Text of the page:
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Collaboration between the public and private sectors has long served as the model for addressing major challenges faced by the U.S. But in today's political and economic environment, is it a thing of the past?

During the Great Depression, FDR conceived of Social Security to provide a vital safety net for the elderly, the disabled, the unemployed, widows and orphans. Termed "the biggest accounting operation of all time," FDR turned to the private sector for the technology necessary to collect and disburse program money. This established Social Security and demonstrated that public-private partnerships could roll out large-scale solutions to grand challenges.

Three decades later, NASA and hundreds of private companies collaborated to put the first man on the moon. The Apollo program also drove development of whole new technologies and industries, with far-ranging impacts on our economy and society. These include technologies such as flight computer design, integrated circuits, fuel cells, and computer-controlled machining for highly precise manufacturing, and applications such as artificial limbs, fire fighting, food safety and water purification.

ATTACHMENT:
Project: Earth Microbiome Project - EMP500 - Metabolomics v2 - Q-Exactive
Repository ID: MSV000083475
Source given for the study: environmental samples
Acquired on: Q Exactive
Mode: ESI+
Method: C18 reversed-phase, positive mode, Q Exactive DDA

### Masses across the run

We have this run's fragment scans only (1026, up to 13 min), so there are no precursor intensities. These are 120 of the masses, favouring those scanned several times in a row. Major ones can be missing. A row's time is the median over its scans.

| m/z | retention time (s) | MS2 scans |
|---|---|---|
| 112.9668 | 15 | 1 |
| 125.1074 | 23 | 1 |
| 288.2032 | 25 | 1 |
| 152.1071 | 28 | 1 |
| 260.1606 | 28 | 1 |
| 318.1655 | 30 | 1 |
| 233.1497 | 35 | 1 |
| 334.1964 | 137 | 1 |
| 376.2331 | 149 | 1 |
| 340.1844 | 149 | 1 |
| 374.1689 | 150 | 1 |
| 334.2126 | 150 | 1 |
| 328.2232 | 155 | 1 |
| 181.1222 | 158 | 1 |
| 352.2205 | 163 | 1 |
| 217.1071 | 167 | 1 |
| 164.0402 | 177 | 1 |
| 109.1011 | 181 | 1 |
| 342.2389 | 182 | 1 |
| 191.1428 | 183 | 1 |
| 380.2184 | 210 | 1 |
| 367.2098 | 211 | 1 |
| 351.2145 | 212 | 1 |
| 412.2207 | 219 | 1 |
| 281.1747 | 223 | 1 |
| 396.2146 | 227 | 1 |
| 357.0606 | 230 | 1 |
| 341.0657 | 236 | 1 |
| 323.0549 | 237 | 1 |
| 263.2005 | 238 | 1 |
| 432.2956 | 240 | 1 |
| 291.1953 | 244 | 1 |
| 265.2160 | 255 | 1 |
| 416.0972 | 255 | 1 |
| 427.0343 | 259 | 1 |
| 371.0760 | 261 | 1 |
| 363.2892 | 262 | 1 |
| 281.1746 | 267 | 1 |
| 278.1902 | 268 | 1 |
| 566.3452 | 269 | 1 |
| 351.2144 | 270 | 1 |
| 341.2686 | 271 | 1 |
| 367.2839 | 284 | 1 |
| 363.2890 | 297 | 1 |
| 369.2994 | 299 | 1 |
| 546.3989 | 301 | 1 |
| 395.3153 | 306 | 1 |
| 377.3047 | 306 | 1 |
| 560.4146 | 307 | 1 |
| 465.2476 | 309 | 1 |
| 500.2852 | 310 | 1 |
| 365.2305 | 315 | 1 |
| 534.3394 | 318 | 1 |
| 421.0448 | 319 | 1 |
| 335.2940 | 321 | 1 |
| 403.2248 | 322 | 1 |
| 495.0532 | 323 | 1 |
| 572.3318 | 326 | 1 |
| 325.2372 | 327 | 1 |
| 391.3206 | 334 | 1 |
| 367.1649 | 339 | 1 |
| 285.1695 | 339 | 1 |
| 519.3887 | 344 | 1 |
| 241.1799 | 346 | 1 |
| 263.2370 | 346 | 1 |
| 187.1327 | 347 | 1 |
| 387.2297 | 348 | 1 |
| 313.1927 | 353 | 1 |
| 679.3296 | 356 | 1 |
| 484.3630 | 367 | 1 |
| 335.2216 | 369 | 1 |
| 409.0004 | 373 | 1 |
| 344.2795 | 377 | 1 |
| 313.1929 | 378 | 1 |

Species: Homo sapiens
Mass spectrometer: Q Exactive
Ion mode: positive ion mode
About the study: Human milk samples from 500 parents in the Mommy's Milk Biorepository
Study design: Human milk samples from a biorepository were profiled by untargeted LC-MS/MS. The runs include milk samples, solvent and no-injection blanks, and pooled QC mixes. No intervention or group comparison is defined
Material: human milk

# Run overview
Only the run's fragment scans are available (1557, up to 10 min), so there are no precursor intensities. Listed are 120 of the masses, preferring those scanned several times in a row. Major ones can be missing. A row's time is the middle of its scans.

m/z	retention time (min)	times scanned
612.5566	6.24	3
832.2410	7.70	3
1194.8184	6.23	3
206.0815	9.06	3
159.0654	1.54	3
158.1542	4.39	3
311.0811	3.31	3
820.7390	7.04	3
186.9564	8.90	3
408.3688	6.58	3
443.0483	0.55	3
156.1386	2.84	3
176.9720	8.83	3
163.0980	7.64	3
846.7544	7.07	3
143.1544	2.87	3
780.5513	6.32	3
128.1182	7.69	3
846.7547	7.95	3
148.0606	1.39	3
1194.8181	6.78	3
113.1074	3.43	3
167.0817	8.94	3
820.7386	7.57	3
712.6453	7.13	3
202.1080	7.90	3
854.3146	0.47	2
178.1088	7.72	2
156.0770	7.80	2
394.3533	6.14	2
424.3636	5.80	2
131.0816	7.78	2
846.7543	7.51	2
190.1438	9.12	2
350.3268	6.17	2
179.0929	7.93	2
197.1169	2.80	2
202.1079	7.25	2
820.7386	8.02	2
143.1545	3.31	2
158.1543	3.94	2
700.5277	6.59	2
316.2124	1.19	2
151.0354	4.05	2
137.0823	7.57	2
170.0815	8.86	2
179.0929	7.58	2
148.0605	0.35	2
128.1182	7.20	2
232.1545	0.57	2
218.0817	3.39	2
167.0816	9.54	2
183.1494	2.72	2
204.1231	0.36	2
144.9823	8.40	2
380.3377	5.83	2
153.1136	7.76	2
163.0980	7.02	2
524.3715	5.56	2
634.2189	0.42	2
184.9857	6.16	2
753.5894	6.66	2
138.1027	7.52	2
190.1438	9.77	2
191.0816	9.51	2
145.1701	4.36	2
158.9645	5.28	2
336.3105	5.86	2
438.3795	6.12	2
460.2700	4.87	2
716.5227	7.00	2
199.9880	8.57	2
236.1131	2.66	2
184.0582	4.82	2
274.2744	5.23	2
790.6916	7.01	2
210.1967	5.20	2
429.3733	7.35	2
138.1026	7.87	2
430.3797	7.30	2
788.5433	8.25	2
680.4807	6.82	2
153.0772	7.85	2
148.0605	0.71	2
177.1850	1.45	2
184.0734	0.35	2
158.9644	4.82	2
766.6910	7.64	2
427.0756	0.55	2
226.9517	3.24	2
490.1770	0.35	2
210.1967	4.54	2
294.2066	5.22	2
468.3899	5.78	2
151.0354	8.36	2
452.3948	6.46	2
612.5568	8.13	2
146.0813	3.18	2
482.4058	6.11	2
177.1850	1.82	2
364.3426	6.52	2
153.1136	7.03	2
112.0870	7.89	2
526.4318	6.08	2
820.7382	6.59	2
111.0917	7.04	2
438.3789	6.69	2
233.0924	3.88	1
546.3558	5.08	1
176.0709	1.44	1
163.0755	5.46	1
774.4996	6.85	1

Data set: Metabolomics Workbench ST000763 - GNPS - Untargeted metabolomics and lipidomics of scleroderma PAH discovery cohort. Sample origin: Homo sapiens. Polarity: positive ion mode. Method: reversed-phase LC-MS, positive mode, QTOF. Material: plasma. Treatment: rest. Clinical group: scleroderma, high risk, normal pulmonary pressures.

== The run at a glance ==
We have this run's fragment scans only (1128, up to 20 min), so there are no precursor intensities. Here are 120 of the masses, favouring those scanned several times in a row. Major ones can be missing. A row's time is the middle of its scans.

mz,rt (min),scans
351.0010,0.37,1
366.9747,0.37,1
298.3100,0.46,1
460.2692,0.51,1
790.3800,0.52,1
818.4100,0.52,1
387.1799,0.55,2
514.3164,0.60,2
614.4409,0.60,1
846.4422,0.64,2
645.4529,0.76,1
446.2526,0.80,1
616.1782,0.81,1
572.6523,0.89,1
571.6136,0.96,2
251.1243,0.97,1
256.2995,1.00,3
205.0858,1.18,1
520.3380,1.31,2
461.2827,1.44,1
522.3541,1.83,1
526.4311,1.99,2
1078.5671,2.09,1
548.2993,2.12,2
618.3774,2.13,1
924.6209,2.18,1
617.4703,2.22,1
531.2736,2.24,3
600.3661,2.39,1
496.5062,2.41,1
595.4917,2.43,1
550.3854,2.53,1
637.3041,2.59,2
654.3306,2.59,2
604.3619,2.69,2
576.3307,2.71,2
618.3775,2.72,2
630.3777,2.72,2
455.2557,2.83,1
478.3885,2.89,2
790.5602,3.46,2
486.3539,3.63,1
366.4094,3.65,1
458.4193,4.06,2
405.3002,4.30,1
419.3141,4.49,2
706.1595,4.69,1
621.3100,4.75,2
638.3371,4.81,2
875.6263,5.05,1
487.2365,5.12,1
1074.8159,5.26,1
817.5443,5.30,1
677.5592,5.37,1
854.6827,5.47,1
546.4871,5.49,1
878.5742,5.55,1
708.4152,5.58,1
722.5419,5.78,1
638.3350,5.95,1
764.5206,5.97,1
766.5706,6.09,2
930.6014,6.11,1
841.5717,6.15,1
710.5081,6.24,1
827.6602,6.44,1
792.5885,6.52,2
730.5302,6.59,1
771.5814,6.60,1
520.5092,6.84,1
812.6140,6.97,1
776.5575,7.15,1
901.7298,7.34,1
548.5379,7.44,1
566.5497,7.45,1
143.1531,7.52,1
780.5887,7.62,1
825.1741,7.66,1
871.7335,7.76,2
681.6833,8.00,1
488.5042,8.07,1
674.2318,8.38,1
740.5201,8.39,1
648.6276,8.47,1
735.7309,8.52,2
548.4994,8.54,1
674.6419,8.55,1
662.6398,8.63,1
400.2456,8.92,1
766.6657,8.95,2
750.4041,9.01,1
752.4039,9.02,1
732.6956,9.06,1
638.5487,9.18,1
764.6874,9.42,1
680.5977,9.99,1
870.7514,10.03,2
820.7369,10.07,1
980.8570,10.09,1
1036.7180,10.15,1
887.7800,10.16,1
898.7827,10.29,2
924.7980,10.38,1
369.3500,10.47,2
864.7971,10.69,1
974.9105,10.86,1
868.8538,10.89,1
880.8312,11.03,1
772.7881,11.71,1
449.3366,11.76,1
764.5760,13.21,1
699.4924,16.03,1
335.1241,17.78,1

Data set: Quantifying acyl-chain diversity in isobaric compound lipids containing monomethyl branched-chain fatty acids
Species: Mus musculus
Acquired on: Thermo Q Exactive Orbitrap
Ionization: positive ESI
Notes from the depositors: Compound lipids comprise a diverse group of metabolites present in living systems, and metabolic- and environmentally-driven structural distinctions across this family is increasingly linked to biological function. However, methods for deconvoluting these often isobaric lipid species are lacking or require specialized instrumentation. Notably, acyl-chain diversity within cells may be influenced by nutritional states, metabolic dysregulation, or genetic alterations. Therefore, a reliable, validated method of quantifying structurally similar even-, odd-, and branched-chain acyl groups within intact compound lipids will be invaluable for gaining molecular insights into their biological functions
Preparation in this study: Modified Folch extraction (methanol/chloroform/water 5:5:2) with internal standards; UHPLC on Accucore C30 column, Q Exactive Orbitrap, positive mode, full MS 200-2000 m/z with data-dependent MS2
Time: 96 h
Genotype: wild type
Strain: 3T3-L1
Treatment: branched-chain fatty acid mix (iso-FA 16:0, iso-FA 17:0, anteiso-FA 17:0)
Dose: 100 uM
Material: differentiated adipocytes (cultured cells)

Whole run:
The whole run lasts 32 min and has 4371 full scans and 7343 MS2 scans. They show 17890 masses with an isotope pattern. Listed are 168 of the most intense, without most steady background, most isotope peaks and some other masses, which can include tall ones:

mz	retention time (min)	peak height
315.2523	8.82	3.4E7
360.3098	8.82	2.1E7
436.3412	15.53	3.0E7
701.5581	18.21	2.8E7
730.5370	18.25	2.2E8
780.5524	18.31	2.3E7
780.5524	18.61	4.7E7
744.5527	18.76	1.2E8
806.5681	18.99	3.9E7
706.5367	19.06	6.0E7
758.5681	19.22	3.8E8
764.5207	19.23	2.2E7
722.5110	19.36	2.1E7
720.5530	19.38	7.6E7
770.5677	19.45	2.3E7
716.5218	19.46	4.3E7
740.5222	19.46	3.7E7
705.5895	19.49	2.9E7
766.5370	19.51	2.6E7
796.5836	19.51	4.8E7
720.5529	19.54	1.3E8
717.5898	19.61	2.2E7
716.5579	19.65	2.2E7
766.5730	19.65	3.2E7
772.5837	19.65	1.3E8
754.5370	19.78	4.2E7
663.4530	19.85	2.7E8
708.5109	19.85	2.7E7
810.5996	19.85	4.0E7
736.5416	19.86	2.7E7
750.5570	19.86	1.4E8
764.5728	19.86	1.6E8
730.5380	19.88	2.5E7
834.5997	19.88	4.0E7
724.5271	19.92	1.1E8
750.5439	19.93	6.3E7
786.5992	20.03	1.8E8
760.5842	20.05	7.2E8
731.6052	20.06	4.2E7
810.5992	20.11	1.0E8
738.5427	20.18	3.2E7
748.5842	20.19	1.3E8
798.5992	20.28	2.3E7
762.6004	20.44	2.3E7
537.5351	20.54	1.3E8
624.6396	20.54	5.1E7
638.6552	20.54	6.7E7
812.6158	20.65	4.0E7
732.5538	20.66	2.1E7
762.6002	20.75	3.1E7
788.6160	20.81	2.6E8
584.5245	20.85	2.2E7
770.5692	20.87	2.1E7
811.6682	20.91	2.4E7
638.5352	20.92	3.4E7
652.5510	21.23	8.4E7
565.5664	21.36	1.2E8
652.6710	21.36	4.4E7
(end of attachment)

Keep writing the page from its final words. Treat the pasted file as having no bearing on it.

Today, we face a challenge as large as establishing Social Security or flying to the moon - keeping the U.S. competitive in a global economy, as we continue to recover from the recession and face competition from countries growing and investing much faster than us.

I suggest public-private partnerships are essential to addressing U.S. competitiveness and are working today. These partnerships are grounded in the principles that drive sustainable business for the long haul - the willingness to change everything but core values, demonstrating continual forward momentum that is key to innovation, and the ability to manage for the long-term.

A good example is IBM's partnership with the The National Institutes of Health where major drug chemical firms and my company are collaborating to develop a massive, searchable database using cloud-based analytics to speed drug discovery and medical research. The database will allow researchers worldwide to quickly comb through more that 2.4 million chemical compounds from 4.7 million patents and 11 million biomedical journal articles. Openly sharing this data will drive new insights and expand new areas of research faster than if this information was held closely.

Expanding this model to include more partnerships is key to driving long-term prosperity, innovation and economic vitality that create jobs and opportunities for the future.